Newly merged divisions aiming to increase profitability and growth
The EASA has certified the Airbus Helicopters EC175 medium twin, issuing the type certificate last Thursday. On January 28, the airframer announced it had completed the certification process and was expecting the certificate within days, which the EASA qualified by indicating the document would be delivered in the first quarter. An EASA spokesman confirmed yesterday that the final paperwork was completed more quickly than anticipated.
Benoit Defforge has been promoted to managing director of Airbus Corporate Jets, the company announced yesterday. In his new role, he leads Airbus’s corporate jet business globally. He retains his previous role as head of Airbus Corporate Jet Centre (ACJC). Defforge joined Airbus in 2003 to improve the efficiency of the A330/A340 final assembly line and then led the development of the A380’s electrical systems before being tapped to head ACJC in May 2007.
With its new name in place, Airbus Helicopters (née Eurocopter) is embarking on a transformation, according to CEO Guillaume Faury. He wants production processes to improve, has reshuffled priorities in research and development (R&D) and envisions a new market for the company’s product line.
The Avicopter AC352 medium-twin helicopter (previously known as the Z15, the Chinese version of the jointly developed Eurocopter EC175) is now expected to make its maiden flight in the second half of this year in China, according to Europe- and Asia-based industry sources. Entry into service is then expected late next year or early 2016. Certification had previously been planned for this year.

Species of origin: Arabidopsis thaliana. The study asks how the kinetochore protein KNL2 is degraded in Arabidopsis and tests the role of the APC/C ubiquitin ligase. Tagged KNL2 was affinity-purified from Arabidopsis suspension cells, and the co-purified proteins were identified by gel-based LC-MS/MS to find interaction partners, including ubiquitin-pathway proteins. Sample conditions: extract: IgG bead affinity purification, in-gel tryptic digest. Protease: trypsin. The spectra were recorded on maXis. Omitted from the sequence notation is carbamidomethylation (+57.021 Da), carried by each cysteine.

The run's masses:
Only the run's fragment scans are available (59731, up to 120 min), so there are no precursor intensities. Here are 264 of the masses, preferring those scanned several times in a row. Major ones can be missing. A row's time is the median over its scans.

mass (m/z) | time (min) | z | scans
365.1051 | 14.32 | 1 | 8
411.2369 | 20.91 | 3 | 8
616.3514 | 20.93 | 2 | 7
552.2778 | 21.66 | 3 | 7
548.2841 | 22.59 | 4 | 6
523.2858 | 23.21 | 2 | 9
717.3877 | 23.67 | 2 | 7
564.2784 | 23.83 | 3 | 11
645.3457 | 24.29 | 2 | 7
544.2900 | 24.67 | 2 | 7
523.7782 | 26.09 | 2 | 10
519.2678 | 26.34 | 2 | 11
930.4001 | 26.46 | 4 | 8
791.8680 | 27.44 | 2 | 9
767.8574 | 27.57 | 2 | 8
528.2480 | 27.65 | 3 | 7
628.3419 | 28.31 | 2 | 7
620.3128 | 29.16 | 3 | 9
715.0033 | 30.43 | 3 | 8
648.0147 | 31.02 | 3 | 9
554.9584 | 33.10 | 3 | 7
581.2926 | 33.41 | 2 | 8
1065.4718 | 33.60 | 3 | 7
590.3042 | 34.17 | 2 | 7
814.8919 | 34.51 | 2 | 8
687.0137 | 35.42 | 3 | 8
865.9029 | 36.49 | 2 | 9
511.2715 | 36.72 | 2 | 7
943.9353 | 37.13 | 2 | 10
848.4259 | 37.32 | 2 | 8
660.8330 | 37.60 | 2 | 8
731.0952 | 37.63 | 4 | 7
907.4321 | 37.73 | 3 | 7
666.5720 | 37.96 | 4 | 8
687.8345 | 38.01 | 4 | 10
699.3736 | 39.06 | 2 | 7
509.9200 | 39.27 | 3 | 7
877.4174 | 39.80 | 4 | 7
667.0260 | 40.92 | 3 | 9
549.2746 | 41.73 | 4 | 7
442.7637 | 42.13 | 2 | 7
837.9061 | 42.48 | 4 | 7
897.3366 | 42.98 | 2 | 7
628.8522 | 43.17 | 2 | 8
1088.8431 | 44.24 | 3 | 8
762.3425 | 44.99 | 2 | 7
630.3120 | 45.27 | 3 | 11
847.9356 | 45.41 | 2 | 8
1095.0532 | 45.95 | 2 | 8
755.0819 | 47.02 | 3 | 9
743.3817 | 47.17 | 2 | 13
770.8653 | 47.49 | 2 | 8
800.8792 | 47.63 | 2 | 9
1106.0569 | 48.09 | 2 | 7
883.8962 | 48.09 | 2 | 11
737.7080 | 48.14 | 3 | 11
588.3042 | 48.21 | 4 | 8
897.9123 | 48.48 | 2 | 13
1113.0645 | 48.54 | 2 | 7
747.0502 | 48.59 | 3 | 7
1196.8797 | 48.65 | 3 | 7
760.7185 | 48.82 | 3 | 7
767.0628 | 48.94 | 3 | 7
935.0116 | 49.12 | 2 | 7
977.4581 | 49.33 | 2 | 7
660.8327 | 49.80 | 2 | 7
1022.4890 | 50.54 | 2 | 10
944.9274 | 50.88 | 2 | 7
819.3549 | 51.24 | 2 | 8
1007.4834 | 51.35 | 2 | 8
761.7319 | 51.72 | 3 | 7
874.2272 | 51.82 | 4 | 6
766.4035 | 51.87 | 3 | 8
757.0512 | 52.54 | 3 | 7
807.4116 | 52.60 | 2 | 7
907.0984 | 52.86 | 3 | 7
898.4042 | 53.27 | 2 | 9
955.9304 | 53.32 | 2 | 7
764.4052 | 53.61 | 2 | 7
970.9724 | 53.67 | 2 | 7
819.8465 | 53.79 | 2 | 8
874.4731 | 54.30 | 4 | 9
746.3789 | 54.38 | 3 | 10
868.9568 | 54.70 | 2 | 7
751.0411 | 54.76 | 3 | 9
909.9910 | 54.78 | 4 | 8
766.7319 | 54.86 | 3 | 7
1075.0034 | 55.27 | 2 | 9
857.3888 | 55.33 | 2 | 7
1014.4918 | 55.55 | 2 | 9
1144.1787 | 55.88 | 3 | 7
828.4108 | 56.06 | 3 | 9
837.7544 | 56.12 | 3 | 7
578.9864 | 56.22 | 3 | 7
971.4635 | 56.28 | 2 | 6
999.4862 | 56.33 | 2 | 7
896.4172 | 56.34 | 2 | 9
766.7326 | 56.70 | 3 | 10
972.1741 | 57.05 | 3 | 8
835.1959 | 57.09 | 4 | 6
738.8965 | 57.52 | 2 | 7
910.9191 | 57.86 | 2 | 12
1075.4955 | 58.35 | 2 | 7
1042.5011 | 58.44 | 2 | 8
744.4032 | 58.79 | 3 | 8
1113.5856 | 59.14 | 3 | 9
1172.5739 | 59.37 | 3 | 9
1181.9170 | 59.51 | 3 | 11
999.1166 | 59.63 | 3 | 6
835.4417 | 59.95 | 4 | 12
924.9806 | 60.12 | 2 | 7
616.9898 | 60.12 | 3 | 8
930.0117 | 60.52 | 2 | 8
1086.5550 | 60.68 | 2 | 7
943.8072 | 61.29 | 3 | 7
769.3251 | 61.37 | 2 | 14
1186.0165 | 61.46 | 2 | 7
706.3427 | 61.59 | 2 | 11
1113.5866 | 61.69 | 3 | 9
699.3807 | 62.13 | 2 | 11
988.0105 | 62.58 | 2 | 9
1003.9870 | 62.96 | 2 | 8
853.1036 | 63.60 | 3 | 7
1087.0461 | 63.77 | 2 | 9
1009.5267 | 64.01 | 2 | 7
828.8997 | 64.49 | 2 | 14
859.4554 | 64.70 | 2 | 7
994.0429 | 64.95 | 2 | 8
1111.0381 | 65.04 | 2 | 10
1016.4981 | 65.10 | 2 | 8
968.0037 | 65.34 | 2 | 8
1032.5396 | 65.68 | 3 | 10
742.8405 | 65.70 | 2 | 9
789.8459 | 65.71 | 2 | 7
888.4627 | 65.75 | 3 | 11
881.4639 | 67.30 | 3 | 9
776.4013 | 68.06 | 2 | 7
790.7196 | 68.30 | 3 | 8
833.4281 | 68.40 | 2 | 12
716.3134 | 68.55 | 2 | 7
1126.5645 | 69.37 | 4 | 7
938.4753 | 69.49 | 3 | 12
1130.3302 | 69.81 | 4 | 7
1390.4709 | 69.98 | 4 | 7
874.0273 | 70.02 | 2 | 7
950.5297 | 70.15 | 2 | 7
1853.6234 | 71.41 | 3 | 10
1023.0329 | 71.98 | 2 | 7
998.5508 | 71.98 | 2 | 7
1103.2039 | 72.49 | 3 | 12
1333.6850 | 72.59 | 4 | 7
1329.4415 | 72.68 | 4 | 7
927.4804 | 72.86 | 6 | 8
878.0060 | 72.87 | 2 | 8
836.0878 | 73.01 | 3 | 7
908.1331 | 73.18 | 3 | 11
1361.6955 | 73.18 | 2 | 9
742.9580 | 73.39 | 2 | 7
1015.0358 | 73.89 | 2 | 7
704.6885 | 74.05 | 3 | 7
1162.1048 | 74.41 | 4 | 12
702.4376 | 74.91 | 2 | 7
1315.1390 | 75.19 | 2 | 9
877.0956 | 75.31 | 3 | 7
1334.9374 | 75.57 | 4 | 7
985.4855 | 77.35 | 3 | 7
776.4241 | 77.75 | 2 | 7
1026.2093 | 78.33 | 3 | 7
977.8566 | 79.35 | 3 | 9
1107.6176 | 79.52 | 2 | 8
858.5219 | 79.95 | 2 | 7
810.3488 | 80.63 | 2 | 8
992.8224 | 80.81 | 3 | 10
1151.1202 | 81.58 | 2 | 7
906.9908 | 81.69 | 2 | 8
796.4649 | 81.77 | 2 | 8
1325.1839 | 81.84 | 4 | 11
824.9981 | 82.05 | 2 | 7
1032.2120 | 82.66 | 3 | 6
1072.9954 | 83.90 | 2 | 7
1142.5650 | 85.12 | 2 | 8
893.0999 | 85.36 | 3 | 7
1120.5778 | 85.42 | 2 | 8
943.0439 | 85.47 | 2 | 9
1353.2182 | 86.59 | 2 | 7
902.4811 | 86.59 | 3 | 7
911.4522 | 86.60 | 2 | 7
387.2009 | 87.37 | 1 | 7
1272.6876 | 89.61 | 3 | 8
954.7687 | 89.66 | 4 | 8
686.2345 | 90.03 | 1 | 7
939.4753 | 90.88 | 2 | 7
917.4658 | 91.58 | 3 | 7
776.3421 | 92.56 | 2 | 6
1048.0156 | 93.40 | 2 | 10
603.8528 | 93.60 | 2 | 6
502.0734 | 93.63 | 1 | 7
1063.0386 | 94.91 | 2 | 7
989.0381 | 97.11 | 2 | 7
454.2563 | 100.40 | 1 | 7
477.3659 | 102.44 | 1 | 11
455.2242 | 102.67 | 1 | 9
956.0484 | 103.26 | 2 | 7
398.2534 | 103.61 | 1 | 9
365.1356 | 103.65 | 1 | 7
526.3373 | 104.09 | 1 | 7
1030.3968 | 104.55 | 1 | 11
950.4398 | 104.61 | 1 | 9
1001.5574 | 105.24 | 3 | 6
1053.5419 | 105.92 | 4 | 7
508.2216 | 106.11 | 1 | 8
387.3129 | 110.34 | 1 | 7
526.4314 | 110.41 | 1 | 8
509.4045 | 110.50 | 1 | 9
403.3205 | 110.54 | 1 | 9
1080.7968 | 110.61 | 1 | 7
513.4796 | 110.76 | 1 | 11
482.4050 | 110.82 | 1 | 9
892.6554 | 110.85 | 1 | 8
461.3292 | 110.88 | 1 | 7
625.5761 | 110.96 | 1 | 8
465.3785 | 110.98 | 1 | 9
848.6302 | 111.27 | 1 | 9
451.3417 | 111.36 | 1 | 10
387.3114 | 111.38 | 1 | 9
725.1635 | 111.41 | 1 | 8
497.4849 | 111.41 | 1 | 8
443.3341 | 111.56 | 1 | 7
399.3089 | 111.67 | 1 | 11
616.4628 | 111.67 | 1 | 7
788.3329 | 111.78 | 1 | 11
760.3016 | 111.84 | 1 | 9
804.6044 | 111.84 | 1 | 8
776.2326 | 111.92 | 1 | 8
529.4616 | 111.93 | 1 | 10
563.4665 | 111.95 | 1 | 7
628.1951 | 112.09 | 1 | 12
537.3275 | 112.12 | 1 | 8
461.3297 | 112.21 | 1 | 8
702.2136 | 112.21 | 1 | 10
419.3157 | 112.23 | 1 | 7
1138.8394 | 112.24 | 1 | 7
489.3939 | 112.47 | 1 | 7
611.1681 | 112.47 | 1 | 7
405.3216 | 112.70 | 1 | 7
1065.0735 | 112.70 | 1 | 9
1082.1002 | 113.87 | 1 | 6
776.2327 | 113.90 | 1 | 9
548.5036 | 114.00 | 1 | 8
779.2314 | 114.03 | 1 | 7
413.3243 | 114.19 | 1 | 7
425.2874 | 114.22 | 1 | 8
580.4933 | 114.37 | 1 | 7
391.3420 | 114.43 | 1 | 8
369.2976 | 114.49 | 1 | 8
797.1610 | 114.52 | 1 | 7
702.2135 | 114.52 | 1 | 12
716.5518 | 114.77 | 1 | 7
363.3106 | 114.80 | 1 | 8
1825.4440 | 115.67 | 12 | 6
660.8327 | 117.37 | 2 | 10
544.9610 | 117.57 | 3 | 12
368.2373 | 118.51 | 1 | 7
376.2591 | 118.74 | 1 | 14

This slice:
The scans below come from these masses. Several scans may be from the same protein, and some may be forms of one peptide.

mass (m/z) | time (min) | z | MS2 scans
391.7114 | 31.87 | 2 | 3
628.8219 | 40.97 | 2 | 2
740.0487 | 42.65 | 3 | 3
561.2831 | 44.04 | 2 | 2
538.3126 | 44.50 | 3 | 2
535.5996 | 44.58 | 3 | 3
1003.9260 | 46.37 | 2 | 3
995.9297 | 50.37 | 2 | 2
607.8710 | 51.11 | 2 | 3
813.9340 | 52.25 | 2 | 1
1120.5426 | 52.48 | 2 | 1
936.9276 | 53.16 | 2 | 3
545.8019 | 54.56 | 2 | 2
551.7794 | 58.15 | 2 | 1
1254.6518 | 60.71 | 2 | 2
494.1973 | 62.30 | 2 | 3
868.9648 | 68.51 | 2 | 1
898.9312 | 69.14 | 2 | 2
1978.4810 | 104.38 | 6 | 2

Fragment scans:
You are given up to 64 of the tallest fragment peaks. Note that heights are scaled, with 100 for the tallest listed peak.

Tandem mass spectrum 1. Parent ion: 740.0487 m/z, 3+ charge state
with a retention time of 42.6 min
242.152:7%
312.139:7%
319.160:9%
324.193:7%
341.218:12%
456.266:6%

Airbus Helicopters (née Eurocopter) CEO Guillaume Faury announced today that the EC175 medium twin “successfully completed the EASA certification process yesterday” and the type certificate is to be issued in the coming days. (On Twitter, the EASA rather described the milestone as the “completion of the technical process” and said the type certificate will be handed over in the first quarter.) Fifteen EC175s are on the final assembly line, he said, speaking at the company’s annual press conference in Paris.
BAE Systems said that it has produced and certified a replacement part for the BAe 146 regional jet for the first time using additive manufacturing, or “3-D printing” technology. Now the company is exploring using 3-D printing to supply replacement parts for other commercial aircraft types.
Regional turboprop manufacturer ATR saw orders and deliveries grow again last year, reaching record levels and steady profitability, but it has not convinced shareholders Airbus Group and Finmeccanica to launch a new aircraft.
With its new name now in place, Airbus Helicopters (née Eurocopter) is embarking on a transformation, according to CEO Guillaume Faury. He wants production processes to improve, has reshuffled priorities in research and development (R&D) and envisions a new market for the company’s product line.
The new name is expected to provide better integration with the rest of the Airbus group, according to Faury. Moreover, the Airbus name has a stronger, more global impact, “especially in countries that are important to us,” such as Brazil, the U.S., China and Russia, he added.
A particularly productive month of December for both Airbus and Boeing helped the world’s dominant airframe makers surpass commercial targets for 2013, leaving each with unfilled order totals of well over 5,000 airplanes.